Thursday, February 04, 2010
Martin Luther King, Jr.
If you travel through Harlem and observe the street signs, you will notice a number with dual names - an older and more familiar on top and a newer below. The city renames streets for a variety of reasons. Subsequent to 9/11, many streets were renamed to honor those firefighters and police officers who lost their lives in service to the city during that tragedy.
Other streets are renamed for groups or individuals that are honored for their lifetime accomplishments. This can be most readily seen in Harlem, where many major thoroughfares have been renamed to honor prominent black Americans. These names include major black activists and entertainers. On my recent excursion to the neighborhood, I caught some of the heavyweights and photographed the signs.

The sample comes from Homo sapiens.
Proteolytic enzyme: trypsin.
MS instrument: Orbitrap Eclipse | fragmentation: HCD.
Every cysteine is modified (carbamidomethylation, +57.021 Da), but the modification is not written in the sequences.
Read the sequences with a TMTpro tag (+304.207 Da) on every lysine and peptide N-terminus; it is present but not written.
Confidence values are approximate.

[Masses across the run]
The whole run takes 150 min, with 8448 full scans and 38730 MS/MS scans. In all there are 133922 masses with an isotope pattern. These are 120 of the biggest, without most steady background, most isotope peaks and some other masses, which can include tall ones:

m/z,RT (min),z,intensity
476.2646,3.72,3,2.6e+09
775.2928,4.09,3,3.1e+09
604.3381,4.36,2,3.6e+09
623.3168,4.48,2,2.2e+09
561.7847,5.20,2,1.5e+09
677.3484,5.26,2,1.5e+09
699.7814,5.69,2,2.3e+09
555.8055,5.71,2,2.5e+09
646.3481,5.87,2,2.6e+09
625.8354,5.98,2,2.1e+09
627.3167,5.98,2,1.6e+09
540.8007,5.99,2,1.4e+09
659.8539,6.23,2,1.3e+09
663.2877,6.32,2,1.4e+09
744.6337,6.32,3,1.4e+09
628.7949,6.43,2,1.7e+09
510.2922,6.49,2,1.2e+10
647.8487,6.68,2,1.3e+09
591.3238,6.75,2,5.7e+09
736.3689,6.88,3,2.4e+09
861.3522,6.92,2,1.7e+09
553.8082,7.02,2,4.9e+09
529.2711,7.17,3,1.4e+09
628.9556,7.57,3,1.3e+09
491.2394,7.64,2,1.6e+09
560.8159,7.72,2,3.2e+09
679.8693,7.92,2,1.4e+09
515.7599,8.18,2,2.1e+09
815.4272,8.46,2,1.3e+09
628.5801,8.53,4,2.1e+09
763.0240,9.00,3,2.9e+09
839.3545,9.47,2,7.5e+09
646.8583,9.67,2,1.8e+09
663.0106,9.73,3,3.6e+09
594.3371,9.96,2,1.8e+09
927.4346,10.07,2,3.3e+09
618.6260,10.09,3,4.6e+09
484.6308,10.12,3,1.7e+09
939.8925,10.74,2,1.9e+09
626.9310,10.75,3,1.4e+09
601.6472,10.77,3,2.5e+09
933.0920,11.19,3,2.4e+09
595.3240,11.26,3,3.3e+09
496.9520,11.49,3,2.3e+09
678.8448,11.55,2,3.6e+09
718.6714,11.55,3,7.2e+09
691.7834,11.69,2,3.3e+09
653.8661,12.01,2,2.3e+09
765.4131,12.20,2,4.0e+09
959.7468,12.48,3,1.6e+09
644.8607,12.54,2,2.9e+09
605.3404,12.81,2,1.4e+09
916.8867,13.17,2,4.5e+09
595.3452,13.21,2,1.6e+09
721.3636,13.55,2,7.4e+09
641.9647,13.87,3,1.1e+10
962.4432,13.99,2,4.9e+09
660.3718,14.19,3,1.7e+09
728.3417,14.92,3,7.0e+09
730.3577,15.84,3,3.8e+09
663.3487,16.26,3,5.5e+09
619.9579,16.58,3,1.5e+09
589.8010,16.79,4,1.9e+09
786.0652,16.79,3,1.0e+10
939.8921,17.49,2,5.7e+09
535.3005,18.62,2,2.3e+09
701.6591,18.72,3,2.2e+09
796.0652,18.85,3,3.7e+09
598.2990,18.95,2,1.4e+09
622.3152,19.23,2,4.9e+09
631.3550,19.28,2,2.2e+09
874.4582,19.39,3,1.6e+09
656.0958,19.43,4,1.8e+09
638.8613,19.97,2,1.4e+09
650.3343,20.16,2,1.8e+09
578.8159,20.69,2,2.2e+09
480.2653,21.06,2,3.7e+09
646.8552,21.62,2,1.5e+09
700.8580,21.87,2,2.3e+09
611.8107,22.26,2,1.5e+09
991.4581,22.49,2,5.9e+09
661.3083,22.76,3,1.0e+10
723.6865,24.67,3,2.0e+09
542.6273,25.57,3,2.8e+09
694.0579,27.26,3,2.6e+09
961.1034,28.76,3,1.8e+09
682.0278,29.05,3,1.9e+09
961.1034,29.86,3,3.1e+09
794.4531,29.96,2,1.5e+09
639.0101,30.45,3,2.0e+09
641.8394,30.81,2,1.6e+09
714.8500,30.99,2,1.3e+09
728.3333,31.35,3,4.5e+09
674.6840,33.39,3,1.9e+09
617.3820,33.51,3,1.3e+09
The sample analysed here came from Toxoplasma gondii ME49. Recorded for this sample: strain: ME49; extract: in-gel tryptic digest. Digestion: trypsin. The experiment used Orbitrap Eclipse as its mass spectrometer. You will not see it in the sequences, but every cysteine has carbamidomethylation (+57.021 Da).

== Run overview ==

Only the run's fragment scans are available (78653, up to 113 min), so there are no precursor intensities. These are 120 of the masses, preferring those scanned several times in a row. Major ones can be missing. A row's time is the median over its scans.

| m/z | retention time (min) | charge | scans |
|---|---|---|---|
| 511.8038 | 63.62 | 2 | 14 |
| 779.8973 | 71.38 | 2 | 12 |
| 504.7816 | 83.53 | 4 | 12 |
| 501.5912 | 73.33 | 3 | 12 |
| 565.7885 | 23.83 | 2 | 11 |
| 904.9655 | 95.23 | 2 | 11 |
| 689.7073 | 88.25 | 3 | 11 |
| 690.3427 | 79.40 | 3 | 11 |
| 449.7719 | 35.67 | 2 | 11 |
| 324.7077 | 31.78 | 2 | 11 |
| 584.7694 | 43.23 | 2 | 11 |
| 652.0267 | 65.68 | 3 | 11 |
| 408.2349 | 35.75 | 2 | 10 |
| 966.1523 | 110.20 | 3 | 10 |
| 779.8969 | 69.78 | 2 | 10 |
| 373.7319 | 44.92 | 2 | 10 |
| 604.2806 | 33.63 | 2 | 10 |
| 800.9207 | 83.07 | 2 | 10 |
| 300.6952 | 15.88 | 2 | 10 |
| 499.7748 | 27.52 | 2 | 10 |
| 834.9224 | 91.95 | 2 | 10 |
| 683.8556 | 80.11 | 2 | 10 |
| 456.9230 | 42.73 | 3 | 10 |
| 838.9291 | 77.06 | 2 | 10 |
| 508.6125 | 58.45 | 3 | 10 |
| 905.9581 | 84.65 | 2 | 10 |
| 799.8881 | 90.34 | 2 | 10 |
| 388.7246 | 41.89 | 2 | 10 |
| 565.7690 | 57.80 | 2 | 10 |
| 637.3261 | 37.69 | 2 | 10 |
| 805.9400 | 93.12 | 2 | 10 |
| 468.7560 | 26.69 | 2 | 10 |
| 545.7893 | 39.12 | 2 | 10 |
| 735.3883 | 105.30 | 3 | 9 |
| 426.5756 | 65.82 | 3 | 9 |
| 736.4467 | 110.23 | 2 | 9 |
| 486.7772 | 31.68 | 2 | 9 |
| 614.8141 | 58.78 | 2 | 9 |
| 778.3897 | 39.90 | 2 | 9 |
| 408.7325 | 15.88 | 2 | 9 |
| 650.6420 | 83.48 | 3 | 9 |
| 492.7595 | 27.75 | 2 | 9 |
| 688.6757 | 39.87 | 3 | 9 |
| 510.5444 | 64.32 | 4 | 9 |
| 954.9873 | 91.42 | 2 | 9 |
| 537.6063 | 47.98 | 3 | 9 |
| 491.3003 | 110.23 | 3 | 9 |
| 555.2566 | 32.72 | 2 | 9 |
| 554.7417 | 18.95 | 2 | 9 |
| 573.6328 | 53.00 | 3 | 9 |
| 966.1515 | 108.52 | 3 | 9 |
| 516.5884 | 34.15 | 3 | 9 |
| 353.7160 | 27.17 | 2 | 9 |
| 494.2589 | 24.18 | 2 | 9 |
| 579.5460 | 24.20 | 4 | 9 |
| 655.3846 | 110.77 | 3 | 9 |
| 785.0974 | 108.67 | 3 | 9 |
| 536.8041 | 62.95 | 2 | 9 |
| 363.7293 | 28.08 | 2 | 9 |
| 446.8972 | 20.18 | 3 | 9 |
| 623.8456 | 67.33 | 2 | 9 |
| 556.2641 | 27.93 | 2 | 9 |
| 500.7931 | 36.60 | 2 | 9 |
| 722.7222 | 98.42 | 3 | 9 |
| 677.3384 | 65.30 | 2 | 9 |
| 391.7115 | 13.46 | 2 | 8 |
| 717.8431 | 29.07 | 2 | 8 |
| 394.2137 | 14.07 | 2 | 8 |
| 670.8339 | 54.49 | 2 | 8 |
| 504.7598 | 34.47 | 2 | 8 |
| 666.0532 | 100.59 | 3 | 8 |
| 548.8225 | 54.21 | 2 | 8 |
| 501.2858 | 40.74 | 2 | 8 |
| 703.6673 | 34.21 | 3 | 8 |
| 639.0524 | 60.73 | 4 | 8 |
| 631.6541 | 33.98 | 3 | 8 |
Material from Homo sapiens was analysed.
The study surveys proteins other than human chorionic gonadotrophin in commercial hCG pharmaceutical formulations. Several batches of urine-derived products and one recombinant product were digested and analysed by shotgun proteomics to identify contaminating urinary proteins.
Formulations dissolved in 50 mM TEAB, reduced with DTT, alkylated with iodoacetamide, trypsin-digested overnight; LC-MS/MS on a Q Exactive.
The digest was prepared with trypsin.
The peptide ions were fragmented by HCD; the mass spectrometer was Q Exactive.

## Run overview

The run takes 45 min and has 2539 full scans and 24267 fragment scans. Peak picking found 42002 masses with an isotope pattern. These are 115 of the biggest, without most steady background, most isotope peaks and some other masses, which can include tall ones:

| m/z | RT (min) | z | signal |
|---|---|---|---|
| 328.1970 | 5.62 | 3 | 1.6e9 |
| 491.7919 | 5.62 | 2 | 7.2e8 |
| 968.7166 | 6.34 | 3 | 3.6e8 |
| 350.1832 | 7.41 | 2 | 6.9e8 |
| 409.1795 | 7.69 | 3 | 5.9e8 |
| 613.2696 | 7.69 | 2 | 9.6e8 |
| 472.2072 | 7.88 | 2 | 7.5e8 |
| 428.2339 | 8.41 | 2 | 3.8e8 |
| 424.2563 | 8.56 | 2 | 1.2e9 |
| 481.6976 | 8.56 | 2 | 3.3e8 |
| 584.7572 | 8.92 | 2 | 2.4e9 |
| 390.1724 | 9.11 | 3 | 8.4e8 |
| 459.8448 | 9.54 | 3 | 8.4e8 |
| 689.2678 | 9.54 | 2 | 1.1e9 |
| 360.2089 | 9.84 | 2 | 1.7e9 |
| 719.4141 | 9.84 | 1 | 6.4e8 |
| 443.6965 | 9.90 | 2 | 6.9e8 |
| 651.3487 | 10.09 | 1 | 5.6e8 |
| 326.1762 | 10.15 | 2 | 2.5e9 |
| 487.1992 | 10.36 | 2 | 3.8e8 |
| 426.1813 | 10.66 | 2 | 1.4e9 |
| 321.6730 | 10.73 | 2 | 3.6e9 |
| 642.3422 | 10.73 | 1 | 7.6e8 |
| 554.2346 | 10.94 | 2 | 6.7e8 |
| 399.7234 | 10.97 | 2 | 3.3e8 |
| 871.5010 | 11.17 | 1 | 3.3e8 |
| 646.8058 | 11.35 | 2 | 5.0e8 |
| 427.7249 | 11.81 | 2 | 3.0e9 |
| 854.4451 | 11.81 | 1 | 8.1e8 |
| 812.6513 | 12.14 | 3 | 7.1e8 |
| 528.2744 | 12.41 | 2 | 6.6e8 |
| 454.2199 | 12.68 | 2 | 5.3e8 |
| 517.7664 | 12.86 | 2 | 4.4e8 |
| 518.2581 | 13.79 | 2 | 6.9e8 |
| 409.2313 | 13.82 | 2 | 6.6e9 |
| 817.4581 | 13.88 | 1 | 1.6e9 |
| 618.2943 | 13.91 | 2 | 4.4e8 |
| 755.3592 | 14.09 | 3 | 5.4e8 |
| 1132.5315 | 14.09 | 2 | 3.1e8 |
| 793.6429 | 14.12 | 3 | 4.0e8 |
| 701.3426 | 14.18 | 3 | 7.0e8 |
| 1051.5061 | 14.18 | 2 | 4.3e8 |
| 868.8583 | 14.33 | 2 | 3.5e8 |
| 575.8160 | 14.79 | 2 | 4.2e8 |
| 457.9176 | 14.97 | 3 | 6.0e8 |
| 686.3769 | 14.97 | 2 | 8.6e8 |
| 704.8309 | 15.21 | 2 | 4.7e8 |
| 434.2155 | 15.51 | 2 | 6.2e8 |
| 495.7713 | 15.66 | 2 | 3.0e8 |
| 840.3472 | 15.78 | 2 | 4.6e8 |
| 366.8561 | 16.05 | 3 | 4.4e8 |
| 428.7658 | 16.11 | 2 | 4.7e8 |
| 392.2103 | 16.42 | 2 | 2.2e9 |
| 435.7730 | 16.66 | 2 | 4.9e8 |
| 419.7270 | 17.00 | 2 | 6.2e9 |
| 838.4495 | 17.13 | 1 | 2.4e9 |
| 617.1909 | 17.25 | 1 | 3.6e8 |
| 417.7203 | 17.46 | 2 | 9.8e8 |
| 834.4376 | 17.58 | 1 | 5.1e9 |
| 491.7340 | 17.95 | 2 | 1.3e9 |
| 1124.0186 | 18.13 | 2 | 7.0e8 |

On December 29, 2008, Mayor Bloomberg signed legislations renaming 49 streets and public places in the five boroughs. Some of the prominent blacks include James Brown, Drs. Kenneth and Mamie Phipps Clark, Zora Neale Hurston, Samuel J. Battle, Ella Baker, Charles Hamilton Houston, Billie Holiday, Paul Robeson, Count Basie, A. Philip Randolph, Susan Smith McKinney-Steward, Shirley Chisholm, and Marcus Garvey.
There is one glaring omission in today's photo collage. While traveling down 125th Street, Harlem's main crosstown street, I was distracted while observing all the people, places, and things, and neglected to look up and photograph a street sign conamed with a man virtually synonymous with African-American civil rights. Martin Luther King, Jr.